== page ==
BETTY: You drank blood, Abby! You didn't tell him that!
ABIGAIL: Betty, you never say that again! You will never—
BETTY: You did, you did! You drank a charm to kill John Proctor's wife! You drank a charm to kill Goody Proctor!
ABIGAIL, smashes her across the face: Shut it! Now shut it! [...] Now look you. All of you. We danced. And Tituba conjured Ruth Putnam's dead sisters. And that is all. And mark this. Let either of you breathe a word, or the edge of a word, about the other things, and I will come to you in the black of some terrible night and I will bring a pointy reckoning that will shudder you. And you know I can do it [...] I have seen some reddish work done at night, and I can make you wish you had never seen the sun go down! (I.113-132)
It's ironic that the Abigail, who encouraged the witchcraft in the first place, is the one who goes around accusing everybody else. As ringleader, she excites the other girls into a frenzy of emotion, which allows them to condemn as witches the people they know and love. She riles up the entire village’s hatred of witches, just like her 20th-century counterpart Sen. Joseph McCarthy riled up Americans’ hatred of communists. Abigail's main skill seems to be finding people's flaws, their weaknesses, and their prejudices... and then mercilessly manipulating them to her advantage.
Abigail's ruthless cunning is shown again in Act II when she frames Elizabeth Proctor for witchcraft. Later on in Act III she seems to lose her last shred of humanity by damning John Proctor... even though she says she loves him. When John attempts to expose Abigail, she skillfully manages to turn the whole thing around on him, packing him off to the slammer. Abigail rides her power trip out to the end, eventually leaving town with all of her uncle's money.
The character of Abigail is often accused of being one-dimensional, and there's more than a grain of truth in that accusation (unlike, say, Abigail's accusations). She doesn't express one shred of remorse the entire time, making her seem almost inhumanly diabolical. However, even though Abigail's actions are ruthless, they are in some ways understandable.
For one, Miller slips in an interesting detail about Abigail's childhood that gives us a clue about where her mercilessness might stem from. When she was younger, Abigail watched both of her parents be murdered. She tells the other girls:
"I saw Indians smash my dear parents' head on the pillow next to mine." (I.119)
Whoa. Whoa there. That is some intense, messed-up stuff. It's no surprise that a person exposed to such brutality at a young age might eventually act brutally herself.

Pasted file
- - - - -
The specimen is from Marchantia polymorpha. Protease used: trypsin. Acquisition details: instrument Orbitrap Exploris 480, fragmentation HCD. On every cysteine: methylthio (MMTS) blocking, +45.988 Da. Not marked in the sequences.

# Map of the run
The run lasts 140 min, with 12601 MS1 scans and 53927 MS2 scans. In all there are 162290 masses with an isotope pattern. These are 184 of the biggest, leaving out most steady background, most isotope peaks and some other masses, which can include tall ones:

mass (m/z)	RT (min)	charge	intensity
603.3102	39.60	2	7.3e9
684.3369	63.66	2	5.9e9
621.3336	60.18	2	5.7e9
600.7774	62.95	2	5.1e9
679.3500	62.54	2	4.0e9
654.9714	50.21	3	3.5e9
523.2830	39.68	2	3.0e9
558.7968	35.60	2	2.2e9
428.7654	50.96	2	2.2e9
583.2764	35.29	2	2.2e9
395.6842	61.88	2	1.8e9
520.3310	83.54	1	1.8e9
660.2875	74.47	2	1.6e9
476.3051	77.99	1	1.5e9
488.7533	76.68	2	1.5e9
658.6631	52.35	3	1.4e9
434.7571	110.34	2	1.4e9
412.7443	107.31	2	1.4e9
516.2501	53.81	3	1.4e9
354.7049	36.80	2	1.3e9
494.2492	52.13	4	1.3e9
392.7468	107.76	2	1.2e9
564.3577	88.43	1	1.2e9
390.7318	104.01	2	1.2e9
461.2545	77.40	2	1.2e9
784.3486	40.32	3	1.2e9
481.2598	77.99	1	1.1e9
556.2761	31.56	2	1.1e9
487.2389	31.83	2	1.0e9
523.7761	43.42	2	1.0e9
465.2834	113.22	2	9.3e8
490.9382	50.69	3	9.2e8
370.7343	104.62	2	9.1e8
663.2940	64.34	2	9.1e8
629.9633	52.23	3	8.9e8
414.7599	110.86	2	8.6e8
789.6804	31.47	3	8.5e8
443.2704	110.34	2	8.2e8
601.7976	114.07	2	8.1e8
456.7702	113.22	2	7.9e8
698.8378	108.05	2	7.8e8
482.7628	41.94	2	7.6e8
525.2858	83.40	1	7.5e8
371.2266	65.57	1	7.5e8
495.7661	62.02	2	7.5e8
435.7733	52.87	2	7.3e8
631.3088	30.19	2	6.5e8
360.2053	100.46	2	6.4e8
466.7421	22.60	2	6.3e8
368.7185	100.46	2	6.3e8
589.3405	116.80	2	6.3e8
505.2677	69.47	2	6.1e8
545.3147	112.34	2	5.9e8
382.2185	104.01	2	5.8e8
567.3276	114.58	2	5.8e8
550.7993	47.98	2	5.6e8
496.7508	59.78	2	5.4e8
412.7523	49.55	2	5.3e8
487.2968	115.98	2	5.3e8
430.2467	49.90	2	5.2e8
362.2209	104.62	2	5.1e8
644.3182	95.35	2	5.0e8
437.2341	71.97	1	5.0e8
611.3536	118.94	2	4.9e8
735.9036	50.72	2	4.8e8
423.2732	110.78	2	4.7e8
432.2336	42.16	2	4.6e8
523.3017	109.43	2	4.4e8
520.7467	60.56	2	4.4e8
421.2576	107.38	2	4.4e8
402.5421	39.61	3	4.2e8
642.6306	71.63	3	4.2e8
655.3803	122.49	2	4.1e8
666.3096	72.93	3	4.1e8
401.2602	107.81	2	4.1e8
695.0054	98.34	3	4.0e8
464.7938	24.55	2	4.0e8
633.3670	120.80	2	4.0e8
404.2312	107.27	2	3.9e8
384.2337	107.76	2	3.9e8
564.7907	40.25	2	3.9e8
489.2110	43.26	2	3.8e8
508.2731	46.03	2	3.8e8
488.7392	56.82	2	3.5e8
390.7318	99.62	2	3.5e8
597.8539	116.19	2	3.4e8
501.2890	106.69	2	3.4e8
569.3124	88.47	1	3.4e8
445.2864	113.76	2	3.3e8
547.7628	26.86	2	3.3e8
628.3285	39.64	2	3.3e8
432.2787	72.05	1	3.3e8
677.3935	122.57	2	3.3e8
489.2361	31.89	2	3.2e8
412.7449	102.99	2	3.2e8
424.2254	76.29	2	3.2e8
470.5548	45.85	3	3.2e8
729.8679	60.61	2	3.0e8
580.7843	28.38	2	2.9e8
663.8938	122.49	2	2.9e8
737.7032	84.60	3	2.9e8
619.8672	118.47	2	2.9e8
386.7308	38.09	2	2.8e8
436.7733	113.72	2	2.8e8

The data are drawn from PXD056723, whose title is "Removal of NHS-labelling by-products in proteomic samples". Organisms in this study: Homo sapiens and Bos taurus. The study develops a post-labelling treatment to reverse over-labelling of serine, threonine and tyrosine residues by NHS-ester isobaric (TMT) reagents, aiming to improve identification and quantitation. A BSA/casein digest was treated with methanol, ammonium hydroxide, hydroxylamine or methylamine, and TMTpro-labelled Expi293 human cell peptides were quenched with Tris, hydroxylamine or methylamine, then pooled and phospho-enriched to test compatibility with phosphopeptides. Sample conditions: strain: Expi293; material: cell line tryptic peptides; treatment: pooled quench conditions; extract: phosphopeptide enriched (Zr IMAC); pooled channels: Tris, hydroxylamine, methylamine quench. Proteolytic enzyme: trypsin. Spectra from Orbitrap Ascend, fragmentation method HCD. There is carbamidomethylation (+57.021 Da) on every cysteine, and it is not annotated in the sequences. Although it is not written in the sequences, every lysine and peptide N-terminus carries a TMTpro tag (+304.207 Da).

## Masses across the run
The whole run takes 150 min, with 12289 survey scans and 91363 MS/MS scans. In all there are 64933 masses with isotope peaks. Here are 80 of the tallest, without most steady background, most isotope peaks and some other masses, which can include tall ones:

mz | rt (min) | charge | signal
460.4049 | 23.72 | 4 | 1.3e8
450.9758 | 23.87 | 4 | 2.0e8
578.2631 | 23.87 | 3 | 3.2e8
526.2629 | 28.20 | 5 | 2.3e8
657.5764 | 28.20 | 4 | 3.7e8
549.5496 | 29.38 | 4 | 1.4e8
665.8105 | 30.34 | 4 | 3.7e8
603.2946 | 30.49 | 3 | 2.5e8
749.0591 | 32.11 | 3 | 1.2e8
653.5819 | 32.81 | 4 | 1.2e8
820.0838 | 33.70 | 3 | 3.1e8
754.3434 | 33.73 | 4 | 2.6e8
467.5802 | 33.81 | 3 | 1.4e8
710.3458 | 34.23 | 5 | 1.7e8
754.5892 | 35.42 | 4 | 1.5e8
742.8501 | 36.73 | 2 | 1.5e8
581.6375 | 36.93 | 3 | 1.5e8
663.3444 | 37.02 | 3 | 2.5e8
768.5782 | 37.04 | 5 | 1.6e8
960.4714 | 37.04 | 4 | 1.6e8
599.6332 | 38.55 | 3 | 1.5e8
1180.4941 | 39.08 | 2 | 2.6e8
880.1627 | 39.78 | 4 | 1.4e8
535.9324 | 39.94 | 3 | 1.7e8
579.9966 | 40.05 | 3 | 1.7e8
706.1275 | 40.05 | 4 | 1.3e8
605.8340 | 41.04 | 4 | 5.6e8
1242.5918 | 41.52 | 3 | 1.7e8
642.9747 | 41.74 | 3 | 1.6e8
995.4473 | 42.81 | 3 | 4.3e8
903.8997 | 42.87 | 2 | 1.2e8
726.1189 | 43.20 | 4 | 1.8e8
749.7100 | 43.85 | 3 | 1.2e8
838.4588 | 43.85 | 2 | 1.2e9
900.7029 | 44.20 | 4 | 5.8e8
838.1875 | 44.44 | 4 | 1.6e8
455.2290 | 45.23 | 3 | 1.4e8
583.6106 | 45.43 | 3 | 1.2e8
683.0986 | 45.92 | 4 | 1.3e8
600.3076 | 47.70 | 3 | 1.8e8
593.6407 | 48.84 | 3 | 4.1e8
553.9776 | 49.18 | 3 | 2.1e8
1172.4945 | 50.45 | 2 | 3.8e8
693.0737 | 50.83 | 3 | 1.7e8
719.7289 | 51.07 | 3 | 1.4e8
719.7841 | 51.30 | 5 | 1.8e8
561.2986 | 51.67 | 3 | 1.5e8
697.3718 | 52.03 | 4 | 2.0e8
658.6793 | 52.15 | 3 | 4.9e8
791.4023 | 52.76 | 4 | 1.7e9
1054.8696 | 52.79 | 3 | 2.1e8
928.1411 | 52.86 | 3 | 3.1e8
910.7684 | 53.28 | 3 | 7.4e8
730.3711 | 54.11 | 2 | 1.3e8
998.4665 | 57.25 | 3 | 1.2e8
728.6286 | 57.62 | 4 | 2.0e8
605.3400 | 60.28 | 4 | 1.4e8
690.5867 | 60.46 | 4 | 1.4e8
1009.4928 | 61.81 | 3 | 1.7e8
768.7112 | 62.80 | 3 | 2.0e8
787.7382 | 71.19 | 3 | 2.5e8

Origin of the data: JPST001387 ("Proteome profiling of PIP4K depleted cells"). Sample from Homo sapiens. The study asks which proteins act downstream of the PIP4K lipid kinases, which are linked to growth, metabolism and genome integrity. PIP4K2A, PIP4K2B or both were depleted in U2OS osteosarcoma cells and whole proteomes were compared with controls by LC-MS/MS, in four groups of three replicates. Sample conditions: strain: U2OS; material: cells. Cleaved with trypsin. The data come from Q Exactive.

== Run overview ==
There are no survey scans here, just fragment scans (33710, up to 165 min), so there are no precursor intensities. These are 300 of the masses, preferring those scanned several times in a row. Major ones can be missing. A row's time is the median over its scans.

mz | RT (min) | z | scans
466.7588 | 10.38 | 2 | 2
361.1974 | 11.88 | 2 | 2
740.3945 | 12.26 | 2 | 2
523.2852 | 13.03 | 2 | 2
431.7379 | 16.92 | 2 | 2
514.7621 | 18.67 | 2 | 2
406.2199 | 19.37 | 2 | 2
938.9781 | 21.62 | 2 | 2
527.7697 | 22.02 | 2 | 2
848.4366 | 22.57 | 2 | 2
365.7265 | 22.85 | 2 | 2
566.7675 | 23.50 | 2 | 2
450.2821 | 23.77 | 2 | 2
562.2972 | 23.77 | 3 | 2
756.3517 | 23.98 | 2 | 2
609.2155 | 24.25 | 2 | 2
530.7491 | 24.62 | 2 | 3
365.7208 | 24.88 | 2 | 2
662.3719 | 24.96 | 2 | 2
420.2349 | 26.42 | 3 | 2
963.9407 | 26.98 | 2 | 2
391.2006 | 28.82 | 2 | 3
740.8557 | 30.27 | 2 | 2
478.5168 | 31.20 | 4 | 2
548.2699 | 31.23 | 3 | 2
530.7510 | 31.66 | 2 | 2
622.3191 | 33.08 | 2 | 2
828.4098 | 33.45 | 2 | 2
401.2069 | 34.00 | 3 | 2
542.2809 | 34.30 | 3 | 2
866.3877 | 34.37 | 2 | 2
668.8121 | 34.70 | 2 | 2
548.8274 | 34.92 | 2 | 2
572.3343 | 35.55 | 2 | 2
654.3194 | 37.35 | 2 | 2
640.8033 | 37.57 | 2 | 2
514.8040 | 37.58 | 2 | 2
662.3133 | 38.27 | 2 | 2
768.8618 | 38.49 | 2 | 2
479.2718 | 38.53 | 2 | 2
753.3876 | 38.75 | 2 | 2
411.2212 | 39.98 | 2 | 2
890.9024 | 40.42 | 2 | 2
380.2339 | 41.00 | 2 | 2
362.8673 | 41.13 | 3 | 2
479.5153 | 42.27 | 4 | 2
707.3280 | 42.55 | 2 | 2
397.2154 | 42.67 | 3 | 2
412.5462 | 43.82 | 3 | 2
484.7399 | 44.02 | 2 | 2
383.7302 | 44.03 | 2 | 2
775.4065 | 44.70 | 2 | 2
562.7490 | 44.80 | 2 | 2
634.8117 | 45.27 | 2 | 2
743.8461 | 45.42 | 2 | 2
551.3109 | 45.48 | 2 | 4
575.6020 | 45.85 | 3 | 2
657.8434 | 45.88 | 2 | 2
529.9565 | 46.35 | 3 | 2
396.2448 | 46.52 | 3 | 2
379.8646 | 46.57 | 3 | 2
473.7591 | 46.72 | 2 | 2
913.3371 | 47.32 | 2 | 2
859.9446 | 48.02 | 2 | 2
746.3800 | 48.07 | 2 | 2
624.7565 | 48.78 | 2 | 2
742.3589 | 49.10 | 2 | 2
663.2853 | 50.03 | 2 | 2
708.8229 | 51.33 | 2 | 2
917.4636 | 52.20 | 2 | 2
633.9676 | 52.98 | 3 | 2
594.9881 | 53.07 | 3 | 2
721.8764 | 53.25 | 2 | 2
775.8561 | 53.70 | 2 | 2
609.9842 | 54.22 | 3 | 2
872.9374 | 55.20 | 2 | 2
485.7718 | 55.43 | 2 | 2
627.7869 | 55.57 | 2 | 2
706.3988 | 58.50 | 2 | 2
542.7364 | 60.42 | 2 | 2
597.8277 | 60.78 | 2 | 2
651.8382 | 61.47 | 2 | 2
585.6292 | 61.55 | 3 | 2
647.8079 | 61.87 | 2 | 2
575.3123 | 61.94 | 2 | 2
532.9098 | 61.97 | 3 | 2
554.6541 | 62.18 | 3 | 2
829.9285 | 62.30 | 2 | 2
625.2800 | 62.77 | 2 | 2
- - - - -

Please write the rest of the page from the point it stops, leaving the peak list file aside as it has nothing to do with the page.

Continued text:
Abigail's ruthless, manipulative tactics might also be a result of her low social position. She does have it pretty bad. She's an orphan. She's an unmarried teenager. And worst of all (in the patriarchal Puritan society), she's female. The only person lower than her is probably the black slave, Tituba. On top of all that, Elizabeth Proctor has been going around dropping hints that Abigail is sleazy, lowering Abby's social status even more. With all this in mind, it's understandable that Abigail might seize any chance to gain power.
Abigail Williams was a real person, and she did spearhead the group of girls who saw spirits and pointed out the witches in Salem. The historical person was a bit different than the fictional character, though. Arthur Miller explained that one discovery he made while digging into the actual history of the Salem Witch Trials set his imagination on fire: Abigail Williams, the mover and shaker of the witch-finding craze, had been the Proctors’s house servant for a short time. Though Abigail called Elizabeth a witch, “with uncharacteristic fastidiousness she was refusing to include John Proctor, Elizabeth’s husband, in her accusations despite the urgings of the prosecutors” (source).
While there's no actual evidence that the real John Proctor and the real Abigail Williams had an affair, Miller could find no good reason why Abigail distinguished so vehemently between the guilt of a husband and wife. So Arthur Miller took creative license with her character to make the connection between sexuality and politics more dramatic.
In reality though, Abigail Williams was only eleven years old at the time of the witch trials... which makes Abigail more sympathetic and John Proctor potentially way creepier. Or it proves that Abigail is a demon-child and John Proctor is way more innocent. What do you think?Abigail Williams Timeline